Loading gauge refers to the maximum dimensions that locomotives, multiple units or rolling stock can be on a rail-network. Although this does not affect the track gauge, it can make companies choose different gauges. For instance, generally speaking, the wider the gauge the wider the body of the rail-vehicles are; though this does not always parallel since the 3 ft 6 in (1,067 mm) gauge locomotives on South African Railways are very similar in width to 4 ft 8½ in (1,435 mm) locomotives in Europe.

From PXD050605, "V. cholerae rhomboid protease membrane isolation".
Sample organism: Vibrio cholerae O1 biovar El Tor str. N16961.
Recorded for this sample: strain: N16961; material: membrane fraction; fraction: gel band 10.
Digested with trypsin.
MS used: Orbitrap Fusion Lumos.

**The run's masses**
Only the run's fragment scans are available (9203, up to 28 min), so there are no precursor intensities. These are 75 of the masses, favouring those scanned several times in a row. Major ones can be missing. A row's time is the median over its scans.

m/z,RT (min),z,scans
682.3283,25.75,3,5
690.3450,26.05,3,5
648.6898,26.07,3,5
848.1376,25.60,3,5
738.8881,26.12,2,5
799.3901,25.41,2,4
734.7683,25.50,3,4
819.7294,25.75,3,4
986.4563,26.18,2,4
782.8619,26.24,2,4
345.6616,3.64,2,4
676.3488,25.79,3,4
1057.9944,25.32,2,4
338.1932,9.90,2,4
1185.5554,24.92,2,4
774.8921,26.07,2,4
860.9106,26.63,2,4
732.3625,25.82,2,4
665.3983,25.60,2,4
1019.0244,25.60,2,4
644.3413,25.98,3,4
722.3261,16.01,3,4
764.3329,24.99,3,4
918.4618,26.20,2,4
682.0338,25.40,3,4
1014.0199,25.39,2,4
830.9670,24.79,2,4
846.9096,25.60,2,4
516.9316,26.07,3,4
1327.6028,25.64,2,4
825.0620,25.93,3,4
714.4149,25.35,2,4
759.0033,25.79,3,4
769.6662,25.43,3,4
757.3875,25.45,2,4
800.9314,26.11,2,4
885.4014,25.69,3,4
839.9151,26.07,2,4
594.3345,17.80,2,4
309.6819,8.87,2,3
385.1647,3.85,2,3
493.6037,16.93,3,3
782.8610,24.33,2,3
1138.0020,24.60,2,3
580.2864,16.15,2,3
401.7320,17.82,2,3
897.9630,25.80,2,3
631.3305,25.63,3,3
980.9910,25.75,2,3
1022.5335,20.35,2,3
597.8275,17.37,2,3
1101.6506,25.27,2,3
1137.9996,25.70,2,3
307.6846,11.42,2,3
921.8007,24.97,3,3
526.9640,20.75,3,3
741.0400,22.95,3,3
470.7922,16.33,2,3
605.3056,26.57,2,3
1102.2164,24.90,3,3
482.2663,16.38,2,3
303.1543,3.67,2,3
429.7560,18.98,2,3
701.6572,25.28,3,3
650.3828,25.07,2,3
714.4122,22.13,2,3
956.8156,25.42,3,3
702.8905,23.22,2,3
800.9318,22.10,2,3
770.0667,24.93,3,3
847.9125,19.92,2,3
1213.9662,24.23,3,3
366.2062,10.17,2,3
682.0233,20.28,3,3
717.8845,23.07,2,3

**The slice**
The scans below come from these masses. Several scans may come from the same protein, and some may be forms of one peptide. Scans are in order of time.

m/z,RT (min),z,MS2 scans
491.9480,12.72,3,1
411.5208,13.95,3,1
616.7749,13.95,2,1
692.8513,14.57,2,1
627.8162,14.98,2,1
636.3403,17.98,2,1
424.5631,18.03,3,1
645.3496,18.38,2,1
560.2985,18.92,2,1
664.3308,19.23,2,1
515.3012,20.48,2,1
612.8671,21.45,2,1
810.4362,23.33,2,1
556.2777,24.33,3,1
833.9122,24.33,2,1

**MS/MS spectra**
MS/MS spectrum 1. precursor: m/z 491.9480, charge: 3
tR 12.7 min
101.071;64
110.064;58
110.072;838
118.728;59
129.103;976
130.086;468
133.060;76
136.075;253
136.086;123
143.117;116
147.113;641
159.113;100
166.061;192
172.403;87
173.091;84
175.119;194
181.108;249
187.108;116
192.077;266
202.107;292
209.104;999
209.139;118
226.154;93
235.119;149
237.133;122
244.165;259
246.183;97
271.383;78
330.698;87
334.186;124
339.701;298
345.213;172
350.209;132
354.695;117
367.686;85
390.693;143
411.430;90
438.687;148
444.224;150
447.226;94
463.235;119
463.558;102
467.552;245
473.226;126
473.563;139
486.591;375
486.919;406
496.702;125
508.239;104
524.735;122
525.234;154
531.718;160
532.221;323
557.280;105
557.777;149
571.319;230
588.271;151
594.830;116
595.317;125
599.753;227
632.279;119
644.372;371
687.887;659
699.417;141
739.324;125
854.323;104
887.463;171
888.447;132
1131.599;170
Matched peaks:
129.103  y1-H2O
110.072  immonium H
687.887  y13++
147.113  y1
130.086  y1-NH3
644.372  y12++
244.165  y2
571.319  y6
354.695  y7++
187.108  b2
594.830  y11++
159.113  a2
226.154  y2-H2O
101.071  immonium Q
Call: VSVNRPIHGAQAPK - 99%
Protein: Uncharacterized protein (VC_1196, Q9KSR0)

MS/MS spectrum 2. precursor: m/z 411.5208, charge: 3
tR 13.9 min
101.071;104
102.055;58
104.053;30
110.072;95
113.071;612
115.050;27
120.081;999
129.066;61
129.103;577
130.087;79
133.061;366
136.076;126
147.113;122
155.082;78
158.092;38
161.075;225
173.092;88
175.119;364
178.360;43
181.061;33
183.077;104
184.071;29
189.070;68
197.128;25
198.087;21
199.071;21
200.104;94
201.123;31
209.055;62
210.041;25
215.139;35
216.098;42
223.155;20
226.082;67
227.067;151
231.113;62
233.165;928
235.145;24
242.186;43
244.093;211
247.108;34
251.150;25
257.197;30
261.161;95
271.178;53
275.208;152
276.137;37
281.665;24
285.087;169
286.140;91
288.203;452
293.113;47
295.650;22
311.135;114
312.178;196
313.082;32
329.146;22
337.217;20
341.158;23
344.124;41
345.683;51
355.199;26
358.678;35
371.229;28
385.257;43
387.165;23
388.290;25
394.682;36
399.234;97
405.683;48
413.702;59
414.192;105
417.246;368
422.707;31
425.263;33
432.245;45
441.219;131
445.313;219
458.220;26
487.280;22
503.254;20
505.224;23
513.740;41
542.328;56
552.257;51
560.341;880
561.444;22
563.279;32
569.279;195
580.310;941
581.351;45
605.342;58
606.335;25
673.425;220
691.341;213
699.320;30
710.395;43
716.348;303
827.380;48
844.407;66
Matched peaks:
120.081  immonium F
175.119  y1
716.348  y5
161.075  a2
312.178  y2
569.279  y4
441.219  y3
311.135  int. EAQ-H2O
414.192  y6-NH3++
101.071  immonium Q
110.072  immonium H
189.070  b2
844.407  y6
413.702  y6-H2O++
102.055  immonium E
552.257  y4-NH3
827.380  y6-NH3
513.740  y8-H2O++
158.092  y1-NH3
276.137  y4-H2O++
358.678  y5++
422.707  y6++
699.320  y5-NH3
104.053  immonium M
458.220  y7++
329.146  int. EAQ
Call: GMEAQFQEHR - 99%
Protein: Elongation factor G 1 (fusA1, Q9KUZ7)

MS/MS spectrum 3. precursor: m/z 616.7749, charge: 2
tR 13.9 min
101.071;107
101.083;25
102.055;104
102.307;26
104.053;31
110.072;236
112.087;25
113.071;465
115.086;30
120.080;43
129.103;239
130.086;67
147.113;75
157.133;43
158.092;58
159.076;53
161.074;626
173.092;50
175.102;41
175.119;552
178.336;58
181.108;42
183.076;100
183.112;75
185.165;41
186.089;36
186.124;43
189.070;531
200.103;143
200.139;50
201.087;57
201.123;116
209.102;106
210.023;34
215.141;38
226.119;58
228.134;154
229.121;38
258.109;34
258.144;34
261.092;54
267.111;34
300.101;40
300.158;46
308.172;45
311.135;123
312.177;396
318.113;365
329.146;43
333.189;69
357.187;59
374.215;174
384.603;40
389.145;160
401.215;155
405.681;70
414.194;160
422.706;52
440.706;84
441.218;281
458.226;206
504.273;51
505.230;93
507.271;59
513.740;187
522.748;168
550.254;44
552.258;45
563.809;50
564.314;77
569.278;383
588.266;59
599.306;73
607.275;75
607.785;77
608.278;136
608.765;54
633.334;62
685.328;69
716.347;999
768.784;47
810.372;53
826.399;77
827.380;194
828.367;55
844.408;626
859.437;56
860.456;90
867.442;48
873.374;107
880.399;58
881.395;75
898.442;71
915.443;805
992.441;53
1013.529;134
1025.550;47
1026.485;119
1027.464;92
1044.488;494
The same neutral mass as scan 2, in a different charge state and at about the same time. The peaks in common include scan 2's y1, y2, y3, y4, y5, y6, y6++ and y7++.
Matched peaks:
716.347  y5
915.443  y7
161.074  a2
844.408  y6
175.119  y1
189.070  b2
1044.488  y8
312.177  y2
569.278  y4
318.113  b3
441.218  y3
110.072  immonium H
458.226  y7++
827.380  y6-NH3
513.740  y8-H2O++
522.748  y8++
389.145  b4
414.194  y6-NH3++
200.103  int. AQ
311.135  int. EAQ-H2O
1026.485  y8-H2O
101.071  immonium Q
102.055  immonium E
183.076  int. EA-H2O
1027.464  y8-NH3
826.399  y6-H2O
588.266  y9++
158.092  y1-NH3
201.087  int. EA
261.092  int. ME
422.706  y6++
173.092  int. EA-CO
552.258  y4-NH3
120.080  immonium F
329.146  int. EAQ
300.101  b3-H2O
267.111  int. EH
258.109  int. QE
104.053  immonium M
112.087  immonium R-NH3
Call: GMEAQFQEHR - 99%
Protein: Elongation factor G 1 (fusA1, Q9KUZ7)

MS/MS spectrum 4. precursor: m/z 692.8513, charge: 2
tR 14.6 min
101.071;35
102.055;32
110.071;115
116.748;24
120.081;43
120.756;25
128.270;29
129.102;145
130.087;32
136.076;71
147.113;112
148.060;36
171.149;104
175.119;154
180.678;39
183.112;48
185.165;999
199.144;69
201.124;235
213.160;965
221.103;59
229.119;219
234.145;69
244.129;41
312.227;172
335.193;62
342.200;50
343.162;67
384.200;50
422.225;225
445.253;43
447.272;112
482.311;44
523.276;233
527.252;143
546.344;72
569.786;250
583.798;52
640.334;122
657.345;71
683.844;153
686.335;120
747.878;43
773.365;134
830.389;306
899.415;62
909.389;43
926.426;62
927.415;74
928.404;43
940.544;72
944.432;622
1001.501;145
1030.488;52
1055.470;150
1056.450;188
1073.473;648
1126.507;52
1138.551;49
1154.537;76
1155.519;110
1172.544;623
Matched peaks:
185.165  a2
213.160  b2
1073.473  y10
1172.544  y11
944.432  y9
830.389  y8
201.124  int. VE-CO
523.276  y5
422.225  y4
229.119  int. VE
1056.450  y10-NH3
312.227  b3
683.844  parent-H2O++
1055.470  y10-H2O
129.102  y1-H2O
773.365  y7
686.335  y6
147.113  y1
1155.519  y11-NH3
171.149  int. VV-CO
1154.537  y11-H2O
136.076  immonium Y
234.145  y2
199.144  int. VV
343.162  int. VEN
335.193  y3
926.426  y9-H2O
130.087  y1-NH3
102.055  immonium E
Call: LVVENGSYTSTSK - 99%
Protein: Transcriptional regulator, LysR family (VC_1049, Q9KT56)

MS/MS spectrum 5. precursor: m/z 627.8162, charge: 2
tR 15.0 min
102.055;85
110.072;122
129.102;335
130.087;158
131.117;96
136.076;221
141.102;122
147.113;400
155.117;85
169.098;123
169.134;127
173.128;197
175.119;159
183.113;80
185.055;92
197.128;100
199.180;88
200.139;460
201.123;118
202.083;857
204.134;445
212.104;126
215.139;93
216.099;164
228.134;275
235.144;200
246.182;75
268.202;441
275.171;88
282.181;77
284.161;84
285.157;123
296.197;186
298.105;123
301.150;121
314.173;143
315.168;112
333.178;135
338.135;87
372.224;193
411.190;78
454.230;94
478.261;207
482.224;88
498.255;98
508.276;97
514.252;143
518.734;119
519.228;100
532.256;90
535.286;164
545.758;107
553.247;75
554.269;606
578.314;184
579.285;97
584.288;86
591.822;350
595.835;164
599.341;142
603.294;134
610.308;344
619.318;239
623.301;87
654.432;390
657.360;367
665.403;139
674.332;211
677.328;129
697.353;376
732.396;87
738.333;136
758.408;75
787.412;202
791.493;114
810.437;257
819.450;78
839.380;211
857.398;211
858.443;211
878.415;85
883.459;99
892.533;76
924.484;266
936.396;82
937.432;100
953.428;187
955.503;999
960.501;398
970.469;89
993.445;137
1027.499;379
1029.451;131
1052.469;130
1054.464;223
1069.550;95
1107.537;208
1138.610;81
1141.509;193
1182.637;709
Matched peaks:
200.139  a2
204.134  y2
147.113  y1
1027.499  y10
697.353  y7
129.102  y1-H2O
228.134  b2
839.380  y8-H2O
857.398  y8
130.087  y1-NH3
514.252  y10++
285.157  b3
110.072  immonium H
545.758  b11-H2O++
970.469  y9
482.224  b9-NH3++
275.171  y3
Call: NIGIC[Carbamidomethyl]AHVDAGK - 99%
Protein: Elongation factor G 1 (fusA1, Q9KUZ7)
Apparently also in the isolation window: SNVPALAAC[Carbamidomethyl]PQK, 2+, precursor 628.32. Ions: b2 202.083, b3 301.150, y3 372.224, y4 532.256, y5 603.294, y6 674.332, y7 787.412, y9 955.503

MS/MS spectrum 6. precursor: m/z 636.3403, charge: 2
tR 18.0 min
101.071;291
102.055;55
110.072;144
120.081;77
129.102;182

The most obvious example of loading gauge is commuter trains stopping at stations. Usually, not a thought is given to the easy transition between train and platform, or vice versa. The trains that run on such routes must be built with very close tolerances to the station platforms for there to be hardly a gap. This is especially prevalent when including disabled access. The London Underground is an example of where loading gauge is critical for overhead reasons; so is the New York, New York elevated Metro network, where the track is threaded through between buildings. Many bridges built yesteryear may be a tight fit for modern rail.